There was one thing that jumped out as Ellis Genge watched the NBA strikes unfold on Thursday morning. It was Doc Rivers, the coach.
Rivers had pulled off his facemask and issued an emotional plea about the police shooting of Jacob Blake. His words immediately resonated with his Los Angeles Clippers players and it prompted a question: where are rugby’s black coaches?
‘Being a coach is about way more than just standing up and running through some moves,’ says Genge.
Ellis Genge did not have anyone he could relate to in rugby when he was younger
‘I loved the way Doc Rivers spoke out. He could because he’s black. His players could see that and relate to him. Do I think boycotting the games will make a huge difference? Probably not… but it’s a hell of a statement to make. It just reminded me that there aren’t many black coaches in rugby, are there? There never have been but, with the elite middle-class dynamics of rugby, that’s not much of a shock, is it?’
Rivers’ words have added momentum to a movement that has had a worldwide impact.
‘I didn’t have anyone I could relate to in rugby when I was a kid,’ adds Genge. ‘No one. No black kid is turning on the TV and thinking, “I want to be a rugby coach”, because there aren’t any. I wasn’t conscious of it when I was growing up but I am now. I didn’t have any role models in rugby. I spent some time under Paul Hull at Bristol but the longer I’ve spent in the game, the more evident it has become.’
Genge hopes the current generation of players can provide the catalyst for change in rugby
Genge hopes the current generation of players could provide the catalyst for change. But he believes the root of rugby’s battles with elitism lie in the school system, which provides more opportunity for well-off, privately educated students.
‘I was chatting to my mum about this the other day and the problems stem from the schools,’ he explains. ‘I have a coaching clinic, Baby Rhino, and the key is to get into the schools where the kids might come from single, unemployed parents who can’t offer the opportunities. Rather than the fee-paying schools that have a full-time rugby coach on £40k a year. Rugby’s perceived as a really welcoming environment but more can be done, can’t it?’
Does Genge see himself as a future coach?
‘You’ve got to love the small details if you want to be a top coach,’ says Genge. ‘I’ve worked with some of the best coaches in the world — Eddie Jones, Steve Borthwick, Neal Hatley, Boris Stankovich — and I don’t have the same love for detail as them.
‘To be honest I’d rather be a professional League of Legends gamer, but who knows? There are guys out there who would be well suited to that mould, though. Guys like Kyle Sinckler or Lewis Ludlam could be class.’
The rugged prop believes the root of rugby’s battles with elitism lie in the school system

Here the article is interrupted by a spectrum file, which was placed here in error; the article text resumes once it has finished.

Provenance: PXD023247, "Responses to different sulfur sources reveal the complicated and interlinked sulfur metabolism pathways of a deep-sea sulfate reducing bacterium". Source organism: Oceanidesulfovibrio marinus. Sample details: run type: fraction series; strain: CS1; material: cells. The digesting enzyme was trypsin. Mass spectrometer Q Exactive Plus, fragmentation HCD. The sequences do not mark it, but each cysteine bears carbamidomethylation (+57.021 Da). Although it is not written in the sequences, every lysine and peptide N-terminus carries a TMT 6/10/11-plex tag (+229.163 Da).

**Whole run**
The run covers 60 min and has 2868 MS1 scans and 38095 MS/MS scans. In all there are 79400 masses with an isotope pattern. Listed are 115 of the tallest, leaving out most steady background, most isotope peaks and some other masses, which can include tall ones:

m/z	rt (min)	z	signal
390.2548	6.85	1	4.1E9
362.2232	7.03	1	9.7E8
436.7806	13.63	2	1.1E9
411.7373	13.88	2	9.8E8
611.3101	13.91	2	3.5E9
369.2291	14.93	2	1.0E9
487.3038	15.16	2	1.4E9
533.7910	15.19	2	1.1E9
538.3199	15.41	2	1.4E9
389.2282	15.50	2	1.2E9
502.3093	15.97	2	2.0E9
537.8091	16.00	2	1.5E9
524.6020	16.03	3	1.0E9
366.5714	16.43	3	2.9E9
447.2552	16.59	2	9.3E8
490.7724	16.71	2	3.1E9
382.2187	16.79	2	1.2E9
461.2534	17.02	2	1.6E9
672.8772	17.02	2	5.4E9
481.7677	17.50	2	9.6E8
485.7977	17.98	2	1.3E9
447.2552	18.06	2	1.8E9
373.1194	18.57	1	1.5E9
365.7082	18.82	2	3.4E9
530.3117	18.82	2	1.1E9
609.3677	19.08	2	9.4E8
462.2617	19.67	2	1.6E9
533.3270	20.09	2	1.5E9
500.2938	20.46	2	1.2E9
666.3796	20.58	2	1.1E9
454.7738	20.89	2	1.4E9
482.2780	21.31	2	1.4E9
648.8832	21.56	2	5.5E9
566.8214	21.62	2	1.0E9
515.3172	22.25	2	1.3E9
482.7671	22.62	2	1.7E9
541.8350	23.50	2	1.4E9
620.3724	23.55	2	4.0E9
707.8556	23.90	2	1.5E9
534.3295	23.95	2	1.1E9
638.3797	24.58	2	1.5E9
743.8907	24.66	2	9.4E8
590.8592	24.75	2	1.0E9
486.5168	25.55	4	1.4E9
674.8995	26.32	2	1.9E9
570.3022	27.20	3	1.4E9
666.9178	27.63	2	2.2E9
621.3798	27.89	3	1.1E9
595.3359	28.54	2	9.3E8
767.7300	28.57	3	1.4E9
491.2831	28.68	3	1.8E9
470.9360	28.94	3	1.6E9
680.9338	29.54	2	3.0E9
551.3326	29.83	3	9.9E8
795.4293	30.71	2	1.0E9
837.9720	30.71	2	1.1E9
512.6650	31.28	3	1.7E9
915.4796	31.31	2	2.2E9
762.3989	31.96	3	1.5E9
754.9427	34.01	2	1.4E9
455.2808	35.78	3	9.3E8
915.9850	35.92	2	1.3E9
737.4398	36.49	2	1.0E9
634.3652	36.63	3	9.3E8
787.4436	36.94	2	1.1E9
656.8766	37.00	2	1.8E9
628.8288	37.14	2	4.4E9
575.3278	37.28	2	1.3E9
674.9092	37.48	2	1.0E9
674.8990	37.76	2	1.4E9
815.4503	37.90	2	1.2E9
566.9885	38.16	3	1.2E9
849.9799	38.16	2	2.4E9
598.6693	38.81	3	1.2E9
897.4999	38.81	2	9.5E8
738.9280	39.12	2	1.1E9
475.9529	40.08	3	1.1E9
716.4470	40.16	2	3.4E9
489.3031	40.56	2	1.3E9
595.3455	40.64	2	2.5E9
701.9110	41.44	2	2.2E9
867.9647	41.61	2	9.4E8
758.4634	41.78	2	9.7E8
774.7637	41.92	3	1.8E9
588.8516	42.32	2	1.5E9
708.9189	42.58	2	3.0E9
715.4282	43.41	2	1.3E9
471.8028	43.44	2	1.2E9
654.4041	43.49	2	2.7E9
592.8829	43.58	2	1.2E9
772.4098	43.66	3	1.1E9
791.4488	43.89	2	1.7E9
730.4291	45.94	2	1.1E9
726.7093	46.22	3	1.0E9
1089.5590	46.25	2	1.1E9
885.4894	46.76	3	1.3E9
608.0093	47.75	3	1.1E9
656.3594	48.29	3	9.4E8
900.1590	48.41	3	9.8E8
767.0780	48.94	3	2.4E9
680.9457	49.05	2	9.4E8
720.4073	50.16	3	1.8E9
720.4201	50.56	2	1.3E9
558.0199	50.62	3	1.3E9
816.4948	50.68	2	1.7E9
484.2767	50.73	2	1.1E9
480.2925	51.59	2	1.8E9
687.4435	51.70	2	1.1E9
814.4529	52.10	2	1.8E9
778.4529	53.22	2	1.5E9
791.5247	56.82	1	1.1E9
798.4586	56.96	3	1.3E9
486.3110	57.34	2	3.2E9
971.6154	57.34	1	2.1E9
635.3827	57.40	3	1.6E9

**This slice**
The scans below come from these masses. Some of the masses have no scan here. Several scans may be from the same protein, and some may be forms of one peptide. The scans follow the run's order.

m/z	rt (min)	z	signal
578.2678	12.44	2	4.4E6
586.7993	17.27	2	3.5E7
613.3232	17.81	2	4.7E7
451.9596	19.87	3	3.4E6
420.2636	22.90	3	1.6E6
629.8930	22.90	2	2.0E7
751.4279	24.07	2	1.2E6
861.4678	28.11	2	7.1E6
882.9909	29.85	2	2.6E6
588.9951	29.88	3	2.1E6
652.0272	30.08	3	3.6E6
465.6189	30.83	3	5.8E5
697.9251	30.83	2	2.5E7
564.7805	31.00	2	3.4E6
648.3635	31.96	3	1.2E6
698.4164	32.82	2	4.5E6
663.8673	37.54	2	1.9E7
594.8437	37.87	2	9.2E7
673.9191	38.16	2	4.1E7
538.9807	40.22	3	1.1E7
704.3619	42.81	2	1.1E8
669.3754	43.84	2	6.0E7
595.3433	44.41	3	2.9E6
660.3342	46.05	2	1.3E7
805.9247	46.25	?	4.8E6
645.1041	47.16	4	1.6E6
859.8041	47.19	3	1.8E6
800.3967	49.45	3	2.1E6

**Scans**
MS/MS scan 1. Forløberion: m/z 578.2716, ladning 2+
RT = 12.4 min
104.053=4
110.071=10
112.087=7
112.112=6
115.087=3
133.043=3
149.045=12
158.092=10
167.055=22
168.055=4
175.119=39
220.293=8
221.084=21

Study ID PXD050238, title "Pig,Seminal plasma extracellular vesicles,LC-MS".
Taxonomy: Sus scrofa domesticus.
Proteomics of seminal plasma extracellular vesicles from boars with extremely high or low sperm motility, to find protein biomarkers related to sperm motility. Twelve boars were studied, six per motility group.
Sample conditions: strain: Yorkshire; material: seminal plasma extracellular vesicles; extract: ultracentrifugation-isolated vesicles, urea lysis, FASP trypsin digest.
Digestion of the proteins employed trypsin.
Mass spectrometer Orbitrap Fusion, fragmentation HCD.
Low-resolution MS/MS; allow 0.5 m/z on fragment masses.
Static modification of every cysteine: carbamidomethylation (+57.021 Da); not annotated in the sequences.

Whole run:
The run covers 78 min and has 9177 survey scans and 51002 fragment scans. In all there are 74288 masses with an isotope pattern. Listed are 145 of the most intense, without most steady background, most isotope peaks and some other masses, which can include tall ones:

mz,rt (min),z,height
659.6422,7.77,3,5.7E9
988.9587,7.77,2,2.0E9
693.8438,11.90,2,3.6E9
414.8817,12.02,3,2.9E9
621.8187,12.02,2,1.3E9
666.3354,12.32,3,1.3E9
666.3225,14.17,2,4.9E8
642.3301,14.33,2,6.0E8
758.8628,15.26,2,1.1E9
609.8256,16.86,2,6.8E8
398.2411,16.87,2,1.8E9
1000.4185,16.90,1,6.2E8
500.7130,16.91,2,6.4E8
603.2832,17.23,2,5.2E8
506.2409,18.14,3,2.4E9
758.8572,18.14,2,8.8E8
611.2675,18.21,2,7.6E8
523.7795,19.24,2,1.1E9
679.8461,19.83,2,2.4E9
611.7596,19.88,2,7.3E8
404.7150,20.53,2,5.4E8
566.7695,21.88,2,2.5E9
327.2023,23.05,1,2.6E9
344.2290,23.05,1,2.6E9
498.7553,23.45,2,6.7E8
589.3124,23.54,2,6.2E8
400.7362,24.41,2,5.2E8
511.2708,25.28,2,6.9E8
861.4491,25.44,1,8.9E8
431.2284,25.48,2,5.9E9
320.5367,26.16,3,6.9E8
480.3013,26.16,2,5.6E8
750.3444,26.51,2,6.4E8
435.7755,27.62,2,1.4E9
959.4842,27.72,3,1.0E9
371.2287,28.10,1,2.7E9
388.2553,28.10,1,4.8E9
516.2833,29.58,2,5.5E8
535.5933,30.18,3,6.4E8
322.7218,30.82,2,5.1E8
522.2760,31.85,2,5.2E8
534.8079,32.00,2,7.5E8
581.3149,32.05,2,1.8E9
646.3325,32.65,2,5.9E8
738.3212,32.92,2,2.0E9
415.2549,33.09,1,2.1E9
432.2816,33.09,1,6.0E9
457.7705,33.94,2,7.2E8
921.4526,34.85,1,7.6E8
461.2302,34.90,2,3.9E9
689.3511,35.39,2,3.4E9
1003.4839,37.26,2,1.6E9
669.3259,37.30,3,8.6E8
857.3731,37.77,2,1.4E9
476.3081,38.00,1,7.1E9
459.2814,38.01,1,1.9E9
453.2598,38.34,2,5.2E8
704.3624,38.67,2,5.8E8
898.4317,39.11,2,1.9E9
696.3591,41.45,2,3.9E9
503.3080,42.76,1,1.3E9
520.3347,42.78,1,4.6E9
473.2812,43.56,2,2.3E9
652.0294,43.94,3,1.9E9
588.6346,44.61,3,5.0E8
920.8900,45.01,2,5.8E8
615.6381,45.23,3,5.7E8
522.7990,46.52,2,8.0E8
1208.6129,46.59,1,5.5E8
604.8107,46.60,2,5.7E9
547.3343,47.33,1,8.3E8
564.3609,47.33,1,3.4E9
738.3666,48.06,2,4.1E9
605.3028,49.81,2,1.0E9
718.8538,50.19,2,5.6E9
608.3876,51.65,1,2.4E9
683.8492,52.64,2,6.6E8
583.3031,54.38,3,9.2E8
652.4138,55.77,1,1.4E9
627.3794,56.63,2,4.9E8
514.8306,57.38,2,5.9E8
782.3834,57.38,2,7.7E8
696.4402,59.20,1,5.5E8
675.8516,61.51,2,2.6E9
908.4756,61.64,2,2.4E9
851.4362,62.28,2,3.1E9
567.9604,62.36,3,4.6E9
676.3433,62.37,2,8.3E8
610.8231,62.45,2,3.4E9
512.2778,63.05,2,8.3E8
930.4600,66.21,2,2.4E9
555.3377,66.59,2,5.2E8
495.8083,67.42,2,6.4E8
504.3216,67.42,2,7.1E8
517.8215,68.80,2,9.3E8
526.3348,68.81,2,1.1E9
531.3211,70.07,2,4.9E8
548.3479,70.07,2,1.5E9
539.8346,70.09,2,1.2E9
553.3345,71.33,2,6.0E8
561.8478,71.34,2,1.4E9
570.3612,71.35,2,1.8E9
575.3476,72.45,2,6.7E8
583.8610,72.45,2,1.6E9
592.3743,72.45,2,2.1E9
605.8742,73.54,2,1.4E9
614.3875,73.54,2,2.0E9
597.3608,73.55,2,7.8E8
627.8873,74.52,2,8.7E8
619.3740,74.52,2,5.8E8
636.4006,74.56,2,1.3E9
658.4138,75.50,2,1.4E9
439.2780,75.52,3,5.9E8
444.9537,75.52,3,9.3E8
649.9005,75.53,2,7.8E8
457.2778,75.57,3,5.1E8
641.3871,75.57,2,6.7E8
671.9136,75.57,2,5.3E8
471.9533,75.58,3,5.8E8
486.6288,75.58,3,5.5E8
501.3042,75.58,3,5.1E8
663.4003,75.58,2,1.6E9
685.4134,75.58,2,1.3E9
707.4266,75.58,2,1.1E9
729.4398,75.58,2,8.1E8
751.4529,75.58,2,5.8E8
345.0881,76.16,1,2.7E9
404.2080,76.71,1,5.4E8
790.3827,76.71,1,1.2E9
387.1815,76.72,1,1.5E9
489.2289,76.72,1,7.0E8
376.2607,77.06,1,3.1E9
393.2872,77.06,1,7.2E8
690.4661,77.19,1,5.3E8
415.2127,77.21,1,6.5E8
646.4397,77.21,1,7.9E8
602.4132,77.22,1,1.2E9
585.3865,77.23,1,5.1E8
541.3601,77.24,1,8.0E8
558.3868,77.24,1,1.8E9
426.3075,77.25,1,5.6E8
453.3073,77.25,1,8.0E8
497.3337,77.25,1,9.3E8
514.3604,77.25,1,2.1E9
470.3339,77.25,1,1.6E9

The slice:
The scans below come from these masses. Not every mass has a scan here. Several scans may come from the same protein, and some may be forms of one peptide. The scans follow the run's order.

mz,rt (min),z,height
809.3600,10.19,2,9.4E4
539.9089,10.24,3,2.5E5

The relationship between athletes and activism is closer than ever. The likes of LeBron James and Marcus Rashford have all made stands and, in a similar vein, rugby is attempting to break out of its conservative shell.
‘I think it’s brilliant to hear guys like Maro Itoje and Courtney Lawes publicly expressing their opinions. Of course you’ve got to keep some understanding of dynamics, balance and respect for people, so you can never just allow your thoughts to run completely free. If I said everything I was thinking, I would probably end up sounding like a c***.’
Conversation moves onto playing matters. Never one to shy away from an honest assessment, Genge pulls no punches in his reflection of Leicester’s recent fortunes. The club have been on a long-term slump and are second bottom of the Premiership table. Victories have been few and far between but new coach Steve Borthwick is plotting change.
‘Everyone will have their own opinions on Leicester,’ says Genge, a Land Rover ambassador. ‘It’s been pretty dark for the past four years, so you can’t blame people who write us off. On a personal level, I need to pull my finger out and start performing. I haven’t been anywhere near my best and I want to get back to where I should be.
Genge was moved by Clippers coach Doc Rivers (pictured) as NBA strikes unfolded this week
‘Wednesday night was the first time our defence hasn’t conceded a point in the first half for three years. It was a good start for us.
‘From my point of view, it feels like an exciting thing to be a part of right now.’
‘The young boys are class. Tommy Reffell is f****** mint, isn’t he? I’m excited to see Thom Smith get a run against Gloucester. He’s been coming down to Tigers games since he was four years old so you know what it means to him.’ Genge will be watching on TV as Smith leads out the youngsters at Kingsholm today.
He has been rested as part of the club’s strategy to manage a backlog of fixtures.
LeBron James and Marcus Rashford have shown relationship between athletes and activism
The sport’s powerbrokers have come under fire for squeezing in too many games, at the possible expense of player welfare, but Genge is conscious of letting his thoughts on the subject run completely free.
‘It’s the guinea pig theory isn’t?’ he says. ‘We’re the first era of elite professionals, so we don’t really know what conditions our bodies will be in in 20 years. Everyone knows rugby has a high toll on your body. Cauliflower ears, joints, fingers, knees. It’s hard enough playing one game a week but we’ll see how we get on. You always find different ways to cope with s***, don’t you? It’s alien to everyone.
‘We don’t know what’s going to happen. I could come out and make some big headline, but there’s more mental s*** going on in the world than rugby right now, isn’t there?’
Ellis Genge is a Land Rover ambassador. Land Rover has been supporting rugby at all levels; from grassroots to elite, for over two decades. Visit http://landrover.co.uk